At last night’s excellent meeting of the Oakville Amateur Radio Club, Brian, VA3BCO gave a very-well received presentation on HSMM MESH Networking.
Here’s a link to his slides.
And we’re not talking theory here. Thanks to John, VA3BL our technical director and his team the Oakville Club’s MESH link went on the air earlier this week.
So what is HSMM MESH (and forgive me if I get this wrong)?
HSMM stands for high-speed multi-media. Found on the Amateur micro-wave frequencies that parallel commercial WiFi channels, it allows licensed Amateur Radio operators to create their own private, high power (we’re talking milliwatts to maybe a Watt or two), flexible, resilient, ad hoc Internet.
So when we say high-speed what are we talking about?
PSK/RTTY/HF Packet run 300 – 300 bps. Pactor III or IV go 3 to 10 kbps. D-Star which supports high-speed data hits 128 kbps. HSMM goes up to 54 mbps+.
This means HSMM can handle things like streaming video.
MESH technology would allow for file sharing, IRC chat applications, IP cameras (think the Santa Claus parade), VOIP phone connection even web browsing.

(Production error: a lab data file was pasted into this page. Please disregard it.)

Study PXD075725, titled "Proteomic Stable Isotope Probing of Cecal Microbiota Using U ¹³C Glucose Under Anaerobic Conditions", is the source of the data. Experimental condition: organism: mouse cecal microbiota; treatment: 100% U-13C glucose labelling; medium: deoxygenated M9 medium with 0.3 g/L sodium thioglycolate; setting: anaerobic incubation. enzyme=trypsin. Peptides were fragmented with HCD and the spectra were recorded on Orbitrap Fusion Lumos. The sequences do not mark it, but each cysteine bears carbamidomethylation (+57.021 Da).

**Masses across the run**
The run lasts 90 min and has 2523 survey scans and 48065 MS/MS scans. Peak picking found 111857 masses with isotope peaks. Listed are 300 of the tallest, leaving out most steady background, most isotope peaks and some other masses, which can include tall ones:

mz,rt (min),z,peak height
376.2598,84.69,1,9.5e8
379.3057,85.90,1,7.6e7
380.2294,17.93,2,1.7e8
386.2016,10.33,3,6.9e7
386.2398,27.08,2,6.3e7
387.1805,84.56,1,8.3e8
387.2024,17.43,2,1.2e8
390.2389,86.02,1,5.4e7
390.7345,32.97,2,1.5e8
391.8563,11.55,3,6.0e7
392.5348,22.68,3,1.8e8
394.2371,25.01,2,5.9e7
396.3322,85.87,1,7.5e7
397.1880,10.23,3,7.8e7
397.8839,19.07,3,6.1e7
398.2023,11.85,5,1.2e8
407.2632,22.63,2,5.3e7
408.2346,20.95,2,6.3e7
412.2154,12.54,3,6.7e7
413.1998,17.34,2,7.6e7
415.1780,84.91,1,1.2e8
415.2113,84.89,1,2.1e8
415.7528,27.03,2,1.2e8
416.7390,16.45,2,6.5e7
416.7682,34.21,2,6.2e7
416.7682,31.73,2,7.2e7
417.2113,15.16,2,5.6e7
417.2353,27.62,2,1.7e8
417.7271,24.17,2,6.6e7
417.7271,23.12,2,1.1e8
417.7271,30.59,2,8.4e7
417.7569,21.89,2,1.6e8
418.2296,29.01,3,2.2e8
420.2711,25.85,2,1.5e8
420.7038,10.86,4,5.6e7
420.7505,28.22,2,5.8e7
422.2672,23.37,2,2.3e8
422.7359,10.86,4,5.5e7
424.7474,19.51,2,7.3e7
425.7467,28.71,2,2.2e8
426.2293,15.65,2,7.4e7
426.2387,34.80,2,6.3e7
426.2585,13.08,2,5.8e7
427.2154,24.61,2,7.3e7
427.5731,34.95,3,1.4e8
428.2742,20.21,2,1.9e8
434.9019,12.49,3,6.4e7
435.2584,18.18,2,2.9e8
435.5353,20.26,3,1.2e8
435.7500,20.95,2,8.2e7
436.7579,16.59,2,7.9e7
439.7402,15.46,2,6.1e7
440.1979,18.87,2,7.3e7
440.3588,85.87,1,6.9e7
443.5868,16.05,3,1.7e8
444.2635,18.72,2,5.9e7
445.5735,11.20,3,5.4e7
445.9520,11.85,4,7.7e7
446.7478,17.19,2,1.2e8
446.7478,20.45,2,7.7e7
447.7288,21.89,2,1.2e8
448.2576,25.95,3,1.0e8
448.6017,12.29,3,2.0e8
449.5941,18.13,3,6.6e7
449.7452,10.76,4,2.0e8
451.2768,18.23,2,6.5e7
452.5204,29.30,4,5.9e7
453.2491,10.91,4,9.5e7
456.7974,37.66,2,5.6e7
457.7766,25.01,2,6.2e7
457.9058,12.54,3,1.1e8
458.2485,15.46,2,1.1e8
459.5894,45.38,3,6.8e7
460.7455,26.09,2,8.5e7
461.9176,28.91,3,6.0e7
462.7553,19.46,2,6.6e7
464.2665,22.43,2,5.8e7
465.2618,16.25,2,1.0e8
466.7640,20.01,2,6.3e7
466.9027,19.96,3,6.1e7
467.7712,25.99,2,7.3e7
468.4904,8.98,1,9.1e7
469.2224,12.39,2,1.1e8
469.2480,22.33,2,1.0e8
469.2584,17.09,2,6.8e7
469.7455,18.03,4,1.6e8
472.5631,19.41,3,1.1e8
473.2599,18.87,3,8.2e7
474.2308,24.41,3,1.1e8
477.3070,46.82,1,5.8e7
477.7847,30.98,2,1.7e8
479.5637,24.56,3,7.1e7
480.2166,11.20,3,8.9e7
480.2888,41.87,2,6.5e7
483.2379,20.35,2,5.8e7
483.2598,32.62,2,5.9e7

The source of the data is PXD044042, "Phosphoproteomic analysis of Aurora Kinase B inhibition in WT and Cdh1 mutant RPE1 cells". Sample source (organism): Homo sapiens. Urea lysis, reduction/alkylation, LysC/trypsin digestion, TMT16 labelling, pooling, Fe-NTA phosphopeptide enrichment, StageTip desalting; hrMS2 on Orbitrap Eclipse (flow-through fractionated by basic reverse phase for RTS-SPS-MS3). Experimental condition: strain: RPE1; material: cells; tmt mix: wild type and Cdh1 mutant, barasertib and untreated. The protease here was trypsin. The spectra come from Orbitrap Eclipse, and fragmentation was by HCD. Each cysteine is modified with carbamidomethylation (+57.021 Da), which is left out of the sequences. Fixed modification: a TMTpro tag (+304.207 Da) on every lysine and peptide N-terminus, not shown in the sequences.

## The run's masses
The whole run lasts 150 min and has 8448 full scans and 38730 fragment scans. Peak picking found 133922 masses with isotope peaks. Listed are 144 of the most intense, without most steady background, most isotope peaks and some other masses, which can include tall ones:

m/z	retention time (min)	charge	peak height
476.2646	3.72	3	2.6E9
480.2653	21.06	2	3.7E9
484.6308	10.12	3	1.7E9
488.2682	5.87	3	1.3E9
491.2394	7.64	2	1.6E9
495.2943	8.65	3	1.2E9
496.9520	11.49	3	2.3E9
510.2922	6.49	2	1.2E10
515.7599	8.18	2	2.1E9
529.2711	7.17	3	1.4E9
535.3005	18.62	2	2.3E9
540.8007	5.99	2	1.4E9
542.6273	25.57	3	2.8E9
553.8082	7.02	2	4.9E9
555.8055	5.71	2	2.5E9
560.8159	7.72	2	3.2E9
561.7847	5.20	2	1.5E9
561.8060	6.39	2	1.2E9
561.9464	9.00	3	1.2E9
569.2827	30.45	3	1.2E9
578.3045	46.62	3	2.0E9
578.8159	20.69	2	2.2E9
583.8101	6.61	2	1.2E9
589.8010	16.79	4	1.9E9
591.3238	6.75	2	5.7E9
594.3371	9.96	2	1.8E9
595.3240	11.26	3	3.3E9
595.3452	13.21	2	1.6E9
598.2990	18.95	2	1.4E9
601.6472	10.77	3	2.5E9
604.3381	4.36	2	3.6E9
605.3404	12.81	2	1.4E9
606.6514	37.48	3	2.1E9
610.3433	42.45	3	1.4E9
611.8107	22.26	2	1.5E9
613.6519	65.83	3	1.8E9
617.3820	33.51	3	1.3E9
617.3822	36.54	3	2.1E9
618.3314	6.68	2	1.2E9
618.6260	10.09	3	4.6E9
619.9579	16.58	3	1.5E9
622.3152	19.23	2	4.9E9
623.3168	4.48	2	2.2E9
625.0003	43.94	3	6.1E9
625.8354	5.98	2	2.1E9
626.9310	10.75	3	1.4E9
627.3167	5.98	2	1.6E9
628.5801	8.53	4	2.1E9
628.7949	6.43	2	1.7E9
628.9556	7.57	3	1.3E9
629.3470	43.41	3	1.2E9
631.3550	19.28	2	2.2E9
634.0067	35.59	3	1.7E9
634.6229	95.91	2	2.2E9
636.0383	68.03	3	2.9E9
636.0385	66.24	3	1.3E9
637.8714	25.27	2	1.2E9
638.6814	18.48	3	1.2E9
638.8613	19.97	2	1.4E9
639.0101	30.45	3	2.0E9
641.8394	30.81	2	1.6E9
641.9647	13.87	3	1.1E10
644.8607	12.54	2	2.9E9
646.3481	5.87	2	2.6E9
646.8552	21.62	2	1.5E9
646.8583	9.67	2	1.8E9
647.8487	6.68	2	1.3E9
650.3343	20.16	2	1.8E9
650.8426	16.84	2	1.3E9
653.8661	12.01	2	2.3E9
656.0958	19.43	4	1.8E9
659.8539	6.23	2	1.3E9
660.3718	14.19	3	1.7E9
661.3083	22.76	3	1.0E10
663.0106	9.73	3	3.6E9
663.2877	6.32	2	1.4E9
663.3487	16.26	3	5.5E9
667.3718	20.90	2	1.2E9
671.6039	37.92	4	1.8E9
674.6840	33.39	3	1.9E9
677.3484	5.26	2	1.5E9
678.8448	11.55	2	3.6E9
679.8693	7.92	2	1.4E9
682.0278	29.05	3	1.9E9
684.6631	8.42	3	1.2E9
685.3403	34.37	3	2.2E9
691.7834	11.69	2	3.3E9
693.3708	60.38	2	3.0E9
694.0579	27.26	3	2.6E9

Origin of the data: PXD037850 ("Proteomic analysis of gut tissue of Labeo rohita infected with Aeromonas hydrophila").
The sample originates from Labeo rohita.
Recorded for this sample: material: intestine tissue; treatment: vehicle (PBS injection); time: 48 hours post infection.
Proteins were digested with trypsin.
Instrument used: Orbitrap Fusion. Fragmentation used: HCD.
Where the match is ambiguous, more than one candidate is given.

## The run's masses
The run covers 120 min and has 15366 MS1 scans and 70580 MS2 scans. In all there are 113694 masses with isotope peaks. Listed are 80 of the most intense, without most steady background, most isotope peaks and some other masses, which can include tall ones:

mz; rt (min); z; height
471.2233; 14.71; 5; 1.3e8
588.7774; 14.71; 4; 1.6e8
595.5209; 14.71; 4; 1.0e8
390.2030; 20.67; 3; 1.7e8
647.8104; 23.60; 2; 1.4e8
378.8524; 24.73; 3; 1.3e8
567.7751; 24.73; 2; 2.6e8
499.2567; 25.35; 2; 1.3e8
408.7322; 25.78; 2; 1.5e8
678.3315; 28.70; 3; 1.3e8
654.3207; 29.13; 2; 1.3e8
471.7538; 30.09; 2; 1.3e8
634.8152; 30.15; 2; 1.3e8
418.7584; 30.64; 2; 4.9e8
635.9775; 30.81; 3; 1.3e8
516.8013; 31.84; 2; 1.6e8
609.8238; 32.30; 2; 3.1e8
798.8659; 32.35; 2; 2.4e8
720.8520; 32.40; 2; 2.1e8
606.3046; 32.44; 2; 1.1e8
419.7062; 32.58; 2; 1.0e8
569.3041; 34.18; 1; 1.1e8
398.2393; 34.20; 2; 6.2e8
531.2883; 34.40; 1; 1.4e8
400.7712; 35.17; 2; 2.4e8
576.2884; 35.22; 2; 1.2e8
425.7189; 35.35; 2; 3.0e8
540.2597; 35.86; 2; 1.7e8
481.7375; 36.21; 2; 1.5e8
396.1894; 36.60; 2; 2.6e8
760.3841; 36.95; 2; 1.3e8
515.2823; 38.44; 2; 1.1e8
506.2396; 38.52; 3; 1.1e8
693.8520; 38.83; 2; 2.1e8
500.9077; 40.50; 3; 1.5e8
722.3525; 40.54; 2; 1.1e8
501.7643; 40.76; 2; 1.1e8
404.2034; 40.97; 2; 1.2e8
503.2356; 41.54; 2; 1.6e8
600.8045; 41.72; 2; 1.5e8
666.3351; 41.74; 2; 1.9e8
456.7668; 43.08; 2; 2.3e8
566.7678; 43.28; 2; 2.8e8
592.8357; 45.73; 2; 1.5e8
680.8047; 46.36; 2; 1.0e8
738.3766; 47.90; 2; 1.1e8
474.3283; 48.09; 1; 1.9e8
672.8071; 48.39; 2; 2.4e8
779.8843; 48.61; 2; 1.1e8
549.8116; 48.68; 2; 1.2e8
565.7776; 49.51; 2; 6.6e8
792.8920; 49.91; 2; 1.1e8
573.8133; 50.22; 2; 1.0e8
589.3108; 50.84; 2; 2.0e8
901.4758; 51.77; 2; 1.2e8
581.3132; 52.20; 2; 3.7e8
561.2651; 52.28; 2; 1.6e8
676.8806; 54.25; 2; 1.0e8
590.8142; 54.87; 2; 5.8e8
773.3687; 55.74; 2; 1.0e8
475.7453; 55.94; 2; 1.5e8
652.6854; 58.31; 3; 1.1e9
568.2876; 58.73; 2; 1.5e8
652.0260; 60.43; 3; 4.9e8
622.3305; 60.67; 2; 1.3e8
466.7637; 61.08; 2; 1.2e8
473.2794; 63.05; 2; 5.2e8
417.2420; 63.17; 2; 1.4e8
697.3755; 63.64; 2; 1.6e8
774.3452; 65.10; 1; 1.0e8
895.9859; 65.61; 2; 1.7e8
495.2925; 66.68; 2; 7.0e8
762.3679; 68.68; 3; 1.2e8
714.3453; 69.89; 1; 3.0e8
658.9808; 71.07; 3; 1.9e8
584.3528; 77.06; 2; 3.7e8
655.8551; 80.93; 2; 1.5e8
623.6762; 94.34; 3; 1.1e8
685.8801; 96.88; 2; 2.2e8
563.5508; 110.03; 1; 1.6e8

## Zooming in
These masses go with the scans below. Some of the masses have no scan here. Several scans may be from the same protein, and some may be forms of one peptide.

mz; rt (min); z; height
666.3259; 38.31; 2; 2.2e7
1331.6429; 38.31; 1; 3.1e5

The equipment is cheap as some old Linksys routers can be flashed to work on the Amateur frequencies and easily available commercial units from Ubiquiti which put the microwave transceiver at the antenna need only power (from a modified standard ethernet cable or a battery perhaps with a solar cell.
These units sell for as little as $56 to $100.
Software and directions how to flash the units are readily available on the Internet.
Practical applications for ARES work are endless. For the rest of us, joining an HSMM MESH network would neighbouring contest stations to share logging programs in real time allowing for M2 class operation. Control of a remote Amateur Radio station from your laptop would be easy and secure.
HSMM MESH offers Amateur Radio a super cheap, super reliant and tons of fun new way to communicate.
The biggest issue is you must be able to have line-of-sight view of another HSMM MESH station.
The easiest way around not having someone you can see is the club could setup remote, solar-powered MESH nodes on cooperative apartment buildings or police and fire stations thus extending the network across the town.
Again thanks to Brian who gave us the presentation last night.
We’re planning a second slightly more advanced presentation sometime in the new year that will focus on how to add applications such as IP cameras to our MESH network.
Stay tuned 🙂